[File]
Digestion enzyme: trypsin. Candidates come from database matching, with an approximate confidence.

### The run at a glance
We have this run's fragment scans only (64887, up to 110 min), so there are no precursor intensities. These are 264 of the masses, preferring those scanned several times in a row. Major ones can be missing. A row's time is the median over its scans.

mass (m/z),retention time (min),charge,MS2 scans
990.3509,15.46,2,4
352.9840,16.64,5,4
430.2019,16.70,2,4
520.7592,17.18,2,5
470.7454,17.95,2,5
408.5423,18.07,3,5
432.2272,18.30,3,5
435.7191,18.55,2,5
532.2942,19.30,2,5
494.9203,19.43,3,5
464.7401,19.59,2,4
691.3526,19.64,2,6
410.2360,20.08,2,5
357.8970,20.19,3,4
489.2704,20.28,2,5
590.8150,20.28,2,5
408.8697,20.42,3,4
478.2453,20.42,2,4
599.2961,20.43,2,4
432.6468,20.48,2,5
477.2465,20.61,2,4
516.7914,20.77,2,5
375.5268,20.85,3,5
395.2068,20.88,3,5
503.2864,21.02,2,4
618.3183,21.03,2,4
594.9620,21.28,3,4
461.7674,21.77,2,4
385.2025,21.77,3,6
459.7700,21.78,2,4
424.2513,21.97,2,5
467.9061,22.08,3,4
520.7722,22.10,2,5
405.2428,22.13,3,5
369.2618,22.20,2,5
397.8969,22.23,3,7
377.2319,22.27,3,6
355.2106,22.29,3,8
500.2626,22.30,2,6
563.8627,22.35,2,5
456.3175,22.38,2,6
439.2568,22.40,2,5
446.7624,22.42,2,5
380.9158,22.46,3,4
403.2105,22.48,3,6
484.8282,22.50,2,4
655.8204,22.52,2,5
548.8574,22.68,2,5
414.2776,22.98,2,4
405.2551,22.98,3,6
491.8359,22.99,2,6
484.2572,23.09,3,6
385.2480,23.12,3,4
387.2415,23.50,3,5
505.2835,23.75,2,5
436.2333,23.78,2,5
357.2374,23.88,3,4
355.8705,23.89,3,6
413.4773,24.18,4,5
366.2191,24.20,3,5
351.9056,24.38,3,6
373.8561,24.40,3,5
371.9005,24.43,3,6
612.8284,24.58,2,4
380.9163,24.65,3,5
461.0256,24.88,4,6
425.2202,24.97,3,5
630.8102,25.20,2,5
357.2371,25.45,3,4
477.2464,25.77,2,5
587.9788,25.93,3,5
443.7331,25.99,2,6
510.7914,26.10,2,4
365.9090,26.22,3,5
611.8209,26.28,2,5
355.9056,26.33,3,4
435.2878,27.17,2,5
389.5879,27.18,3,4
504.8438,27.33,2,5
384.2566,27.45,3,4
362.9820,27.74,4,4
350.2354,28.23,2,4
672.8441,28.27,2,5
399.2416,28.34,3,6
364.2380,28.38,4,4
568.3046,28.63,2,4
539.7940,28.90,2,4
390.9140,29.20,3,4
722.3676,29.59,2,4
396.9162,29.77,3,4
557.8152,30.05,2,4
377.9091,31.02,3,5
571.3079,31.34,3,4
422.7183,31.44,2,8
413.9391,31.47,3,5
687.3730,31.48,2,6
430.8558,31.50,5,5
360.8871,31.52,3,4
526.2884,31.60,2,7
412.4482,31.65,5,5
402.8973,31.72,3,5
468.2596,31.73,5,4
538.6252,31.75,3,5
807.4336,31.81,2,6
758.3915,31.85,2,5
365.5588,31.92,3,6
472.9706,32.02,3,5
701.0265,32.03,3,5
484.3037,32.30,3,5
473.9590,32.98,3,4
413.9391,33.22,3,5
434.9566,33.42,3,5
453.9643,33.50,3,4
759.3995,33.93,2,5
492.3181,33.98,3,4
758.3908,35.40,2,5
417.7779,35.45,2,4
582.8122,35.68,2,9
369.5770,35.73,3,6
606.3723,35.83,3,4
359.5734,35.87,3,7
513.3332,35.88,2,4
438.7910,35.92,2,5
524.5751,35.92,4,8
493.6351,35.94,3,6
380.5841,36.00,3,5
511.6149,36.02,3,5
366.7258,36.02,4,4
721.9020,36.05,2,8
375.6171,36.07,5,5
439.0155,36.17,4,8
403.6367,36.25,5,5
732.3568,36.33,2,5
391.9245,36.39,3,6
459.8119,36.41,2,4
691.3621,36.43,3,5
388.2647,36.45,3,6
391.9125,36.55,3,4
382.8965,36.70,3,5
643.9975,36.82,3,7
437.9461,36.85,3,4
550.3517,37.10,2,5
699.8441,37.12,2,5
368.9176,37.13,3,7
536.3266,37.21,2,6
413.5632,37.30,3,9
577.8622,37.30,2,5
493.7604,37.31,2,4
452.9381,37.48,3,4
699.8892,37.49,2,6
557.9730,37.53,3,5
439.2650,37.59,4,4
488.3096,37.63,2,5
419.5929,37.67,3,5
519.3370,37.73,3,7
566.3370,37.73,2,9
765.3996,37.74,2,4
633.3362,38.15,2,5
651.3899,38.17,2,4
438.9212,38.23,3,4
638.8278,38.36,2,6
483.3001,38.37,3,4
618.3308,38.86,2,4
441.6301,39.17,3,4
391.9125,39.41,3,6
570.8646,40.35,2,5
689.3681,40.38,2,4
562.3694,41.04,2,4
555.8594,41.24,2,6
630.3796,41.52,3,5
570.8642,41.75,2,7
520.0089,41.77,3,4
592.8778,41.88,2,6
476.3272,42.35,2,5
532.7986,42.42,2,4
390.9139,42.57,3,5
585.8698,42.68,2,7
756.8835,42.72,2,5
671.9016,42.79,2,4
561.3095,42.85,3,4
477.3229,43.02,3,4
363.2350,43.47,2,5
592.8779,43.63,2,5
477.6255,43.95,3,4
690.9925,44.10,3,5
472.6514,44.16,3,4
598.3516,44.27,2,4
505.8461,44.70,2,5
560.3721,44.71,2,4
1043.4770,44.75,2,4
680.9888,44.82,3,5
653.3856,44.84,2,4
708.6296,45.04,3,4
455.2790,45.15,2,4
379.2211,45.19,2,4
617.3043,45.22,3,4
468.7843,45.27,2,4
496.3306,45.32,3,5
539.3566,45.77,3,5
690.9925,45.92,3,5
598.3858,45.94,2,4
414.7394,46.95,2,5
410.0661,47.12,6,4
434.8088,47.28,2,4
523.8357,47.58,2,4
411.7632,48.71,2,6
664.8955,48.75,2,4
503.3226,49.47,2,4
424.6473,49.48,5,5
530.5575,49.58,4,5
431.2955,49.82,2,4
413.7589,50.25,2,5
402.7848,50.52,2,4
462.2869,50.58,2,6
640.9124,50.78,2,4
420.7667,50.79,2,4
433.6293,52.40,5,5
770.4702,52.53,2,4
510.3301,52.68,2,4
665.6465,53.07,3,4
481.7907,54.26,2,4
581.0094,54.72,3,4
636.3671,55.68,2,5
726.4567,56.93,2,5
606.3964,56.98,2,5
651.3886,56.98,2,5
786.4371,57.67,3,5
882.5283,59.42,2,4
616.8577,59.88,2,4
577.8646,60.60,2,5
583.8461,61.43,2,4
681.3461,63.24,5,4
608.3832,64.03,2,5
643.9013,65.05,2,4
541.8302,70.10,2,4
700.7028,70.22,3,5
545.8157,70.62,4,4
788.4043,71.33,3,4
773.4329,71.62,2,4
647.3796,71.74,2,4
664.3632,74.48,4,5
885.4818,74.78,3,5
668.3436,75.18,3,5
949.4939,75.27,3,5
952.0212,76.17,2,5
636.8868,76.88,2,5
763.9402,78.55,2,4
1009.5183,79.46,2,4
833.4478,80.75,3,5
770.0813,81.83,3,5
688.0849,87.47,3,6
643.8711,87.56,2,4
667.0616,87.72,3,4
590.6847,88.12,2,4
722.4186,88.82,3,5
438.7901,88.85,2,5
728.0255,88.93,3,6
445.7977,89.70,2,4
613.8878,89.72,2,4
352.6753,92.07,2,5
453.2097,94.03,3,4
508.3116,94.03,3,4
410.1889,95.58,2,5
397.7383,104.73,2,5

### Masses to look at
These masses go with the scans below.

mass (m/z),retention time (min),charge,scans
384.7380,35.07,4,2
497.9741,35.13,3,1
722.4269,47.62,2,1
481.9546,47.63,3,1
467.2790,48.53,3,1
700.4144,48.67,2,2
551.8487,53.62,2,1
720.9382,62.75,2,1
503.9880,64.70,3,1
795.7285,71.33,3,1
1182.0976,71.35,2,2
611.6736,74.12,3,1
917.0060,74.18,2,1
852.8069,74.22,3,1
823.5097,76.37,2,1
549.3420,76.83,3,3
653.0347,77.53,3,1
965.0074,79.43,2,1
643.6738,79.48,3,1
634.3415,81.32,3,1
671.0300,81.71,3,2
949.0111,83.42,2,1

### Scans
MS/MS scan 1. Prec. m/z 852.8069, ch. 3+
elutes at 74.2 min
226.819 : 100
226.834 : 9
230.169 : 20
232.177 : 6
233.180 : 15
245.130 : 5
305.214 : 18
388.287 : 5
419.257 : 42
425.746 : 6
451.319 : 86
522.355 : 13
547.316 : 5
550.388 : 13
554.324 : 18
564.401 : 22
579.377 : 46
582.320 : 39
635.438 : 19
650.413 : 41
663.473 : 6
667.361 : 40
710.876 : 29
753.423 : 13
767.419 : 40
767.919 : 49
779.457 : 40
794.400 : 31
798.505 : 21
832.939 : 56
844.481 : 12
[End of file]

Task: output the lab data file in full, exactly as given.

Digestion enzyme: trypsin. Candidates come from database matching, with an approximate confidence.

### The run at a glance
We have this run's fragment scans only (64887, up to 110 min), so there are no precursor intensities. These are 264 of the masses, preferring those scanned several times in a row. Major ones can be missing. A row's time is the median over its scans.

mass (m/z),retention time (min),charge,MS2 scans
990.3509,15.46,2,4
352.9840,16.64,5,4
430.2019,16.70,2,4
520.7592,17.18,2,5
470.7454,17.95,2,5
408.5423,18.07,3,5
432.2272,18.30,3,5
435.7191,18.55,2,5
532.2942,19.30,2,5
494.9203,19.43,3,5
464.7401,19.59,2,4
691.3526,19.64,2,6
410.2360,20.08,2,5
357.8970,20.19,3,4
489.2704,20.28,2,5
590.8150,20.28,2,5
408.8697,20.42,3,4
478.2453,20.42,2,4
599.2961,20.43,2,4
432.6468,20.48,2,5
477.2465,20.61,2,4
516.7914,20.77,2,5
375.5268,20.85,3,5
395.2068,20.88,3,5
503.2864,21.02,2,4
618.3183,21.03,2,4
594.9620,21.28,3,4
461.7674,21.77,2,4
385.2025,21.77,3,6
459.7700,21.78,2,4
424.2513,21.97,2,5
467.9061,22.08,3,4
520.7722,22.10,2,5
405.2428,22.13,3,5
369.2618,22.20,2,5
397.8969,22.23,3,7
377.2319,22.27,3,6
355.2106,22.29,3,8
500.2626,22.30,2,6
563.8627,22.35,2,5
456.3175,22.38,2,6
439.2568,22.40,2,5
446.7624,22.42,2,5
380.9158,22.46,3,4
403.2105,22.48,3,6
484.8282,22.50,2,4
655.8204,22.52,2,5
548.8574,22.68,2,5
414.2776,22.98,2,4
405.2551,22.98,3,6
491.8359,22.99,2,6
484.2572,23.09,3,6
385.2480,23.12,3,4
387.2415,23.50,3,5
505.2835,23.75,2,5
436.2333,23.78,2,5
357.2374,23.88,3,4
355.8705,23.89,3,6
413.4773,24.18,4,5
366.2191,24.20,3,5
351.9056,24.38,3,6
373.8561,24.40,3,5
371.9005,24.43,3,6
612.8284,24.58,2,4
380.9163,24.65,3,5
461.0256,24.88,4,6
425.2202,24.97,3,5
630.8102,25.20,2,5
357.2371,25.45,3,4
477.2464,25.77,2,5
587.9788,25.93,3,5
443.7331,25.99,2,6
510.7914,26.10,2,4
365.9090,26.22,3,5
611.8209,26.28,2,5
355.9056,26.33,3,4
435.2878,27.17,2,5
389.5879,27.18,3,4
504.8438,27.33,2,5
384.2566,27.45,3,4
362.9820,27.74,4,4
350.2354,28.23,2,4
672.8441,28.27,2,5
399.2416,28.34,3,6
364.2380,28.38,4,4
568.3046,28.63,2,4
539.7940,28.90,2,4
390.9140,29.20,3,4
722.3676,29.59,2,4
396.9162,29.77,3,4
557.8152,30.05,2,4
377.9091,31.02,3,5
571.3079,31.34,3,4
422.7183,31.44,2,8
413.9391,31.47,3,5
687.3730,31.48,2,6
430.8558,31.50,5,5
360.8871,31.52,3,4
526.2884,31.60,2,7
412.4482,31.65,5,5
402.8973,31.72,3,5
468.2596,31.73,5,4
538.6252,31.75,3,5
807.4336,31.81,2,6
758.3915,31.85,2,5
365.5588,31.92,3,6
472.9706,32.02,3,5
701.0265,32.03,3,5
484.3037,32.30,3,5
473.9590,32.98,3,4
413.9391,33.22,3,5
434.9566,33.42,3,5
453.9643,33.50,3,4
759.3995,33.93,2,5
492.3181,33.98,3,4
758.3908,35.40,2,5
417.7779,35.45,2,4
582.8122,35.68,2,9
369.5770,35.73,3,6
606.3723,35.83,3,4
359.5734,35.87,3,7
513.3332,35.88,2,4
438.7910,35.92,2,5
524.5751,35.92,4,8
493.6351,35.94,3,6
380.5841,36.00,3,5
511.6149,36.02,3,5
366.7258,36.02,4,4
721.9020,36.05,2,8
375.6171,36.07,5,5
439.0155,36.17,4,8
403.6367,36.25,5,5
732.3568,36.33,2,5
391.9245,36.39,3,6
459.8119,36.41,2,4
691.3621,36.43,3,5
388.2647,36.45,3,6
391.9125,36.55,3,4
382.8965,36.70,3,5
643.9975,36.82,3,7
437.9461,36.85,3,4
550.3517,37.10,2,5
699.8441,37.12,2,5
368.9176,37.13,3,7
536.3266,37.21,2,6
413.5632,37.30,3,9
577.8622,37.30,2,5
493.7604,37.31,2,4
452.9381,37.48,3,4
699.8892,37.49,2,6
557.9730,37.53,3,5
439.2650,37.59,4,4
488.3096,37.63,2,5
419.5929,37.67,3,5
519.3370,37.73,3,7
566.3370,37.73,2,9
765.3996,37.74,2,4
633.3362,38.15,2,5
651.3899,38.17,2,4
438.9212,38.23,3,4
638.8278,38.36,2,6
483.3001,38.37,3,4
618.3308,38.86,2,4
441.6301,39.17,3,4
391.9125,39.41,3,6
570.8646,40.35,2,5
689.3681,40.38,2,4
562.3694,41.04,2,4
555.8594,41.24,2,6
630.3796,41.52,3,5
570.8642,41.75,2,7
520.0089,41.77,3,4
592.8778,41.88,2,6
476.3272,42.35,2,5
532.7986,42.42,2,4
390.9139,42.57,3,5
585.8698,42.68,2,7
756.8835,42.72,2,5
671.9016,42.79,2,4
561.3095,42.85,3,4
477.3229,43.02,3,4
363.2350,43.47,2,5
592.8779,43.63,2,5
477.6255,43.95,3,4
690.9925,44.10,3,5
472.6514,44.16,3,4
598.3516,44.27,2,4
505.8461,44.70,2,5
560.3721,44.71,2,4
1043.4770,44.75,2,4
680.9888,44.82,3,5
653.3856,44.84,2,4
708.6296,45.04,3,4
455.2790,45.15,2,4
379.2211,45.19,2,4
617.3043,45.22,3,4
468.7843,45.27,2,4
496.3306,45.32,3,5
539.3566,45.77,3,5
690.9925,45.92,3,5
598.3858,45.94,2,4
414.7394,46.95,2,5
410.0661,47.12,6,4
434.8088,47.28,2,4
523.8357,47.58,2,4
411.7632,48.71,2,6
664.8955,48.75,2,4
503.3226,49.47,2,4
424.6473,49.48,5,5
530.5575,49.58,4,5
431.2955,49.82,2,4
413.7589,50.25,2,5
402.7848,50.52,2,4
462.2869,50.58,2,6
640.9124,50.78,2,4
420.7667,50.79,2,4
433.6293,52.40,5,5
770.4702,52.53,2,4
510.3301,52.68,2,4
665.6465,53.07,3,4
481.7907,54.26,2,4
581.0094,54.72,3,4
636.3671,55.68,2,5
726.4567,56.93,2,5
606.3964,56.98,2,5
651.3886,56.98,2,5
786.4371,57.67,3,5
882.5283,59.42,2,4
616.8577,59.88,2,4
577.8646,60.60,2,5
583.8461,61.43,2,4
681.3461,63.24,5,4
608.3832,64.03,2,5
643.9013,65.05,2,4
541.8302,70.10,2,4
700.7028,70.22,3,5
545.8157,70.62,4,4
788.4043,71.33,3,4
773.4329,71.62,2,4
647.3796,71.74,2,4
664.3632,74.48,4,5
885.4818,74.78,3,5
668.3436,75.18,3,5
949.4939,75.27,3,5
952.0212,76.17,2,5
636.8868,76.88,2,5
763.9402,78.55,2,4
1009.5183,79.46,2,4
833.4478,80.75,3,5
770.0813,81.83,3,5
688.0849,87.47,3,6
643.8711,87.56,2,4
667.0616,87.72,3,4
590.6847,88.12,2,4
722.4186,88.82,3,5
438.7901,88.85,2,5
728.0255,88.93,3,6
445.7977,89.70,2,4
613.8878,89.72,2,4
352.6753,92.07,2,5
453.2097,94.03,3,4
508.3116,94.03,3,4
410.1889,95.58,2,5
397.7383,104.73,2,5

### Masses to look at
These masses go with the scans below.

mass (m/z),retention time (min),charge,scans
384.7380,35.07,4,2
497.9741,35.13,3,1
722.4269,47.62,2,1
481.9546,47.63,3,1
467.2790,48.53,3,1
700.4144,48.67,2,2
551.8487,53.62,2,1
720.9382,62.75,2,1
503.9880,64.70,3,1
795.7285,71.33,3,1
1182.0976,71.35,2,2
611.6736,74.12,3,1
917.0060,74.18,2,1
852.8069,74.22,3,1
823.5097,76.37,2,1
549.3420,76.83,3,3
653.0347,77.53,3,1
965.0074,79.43,2,1
643.6738,79.48,3,1
634.3415,81.32,3,1
671.0300,81.71,3,2
949.0111,83.42,2,1

### Scans
MS/MS scan 1. Prec. m/z 852.8069, ch. 3+
elutes at 74.2 min
226.819 : 100
226.834 : 9
230.169 : 20
232.177 : 6
233.180 : 15
245.130 : 5
305.214 : 18
388.287 : 5
419.257 : 42
425.746 : 6
451.319 : 86
522.355 : 13
547.316 : 5
550.388 : 13
554.324 : 18
564.401 : 22
579.377 : 46
582.320 : 39
635.438 : 19
650.413 : 41
663.473 : 6
667.361 : 40
710.876 : 29
753.423 : 13
767.419 : 40
767.919 : 49
779.457 : 40
794.400 : 31
798.505 : 21
832.939 : 56
844.481 : 12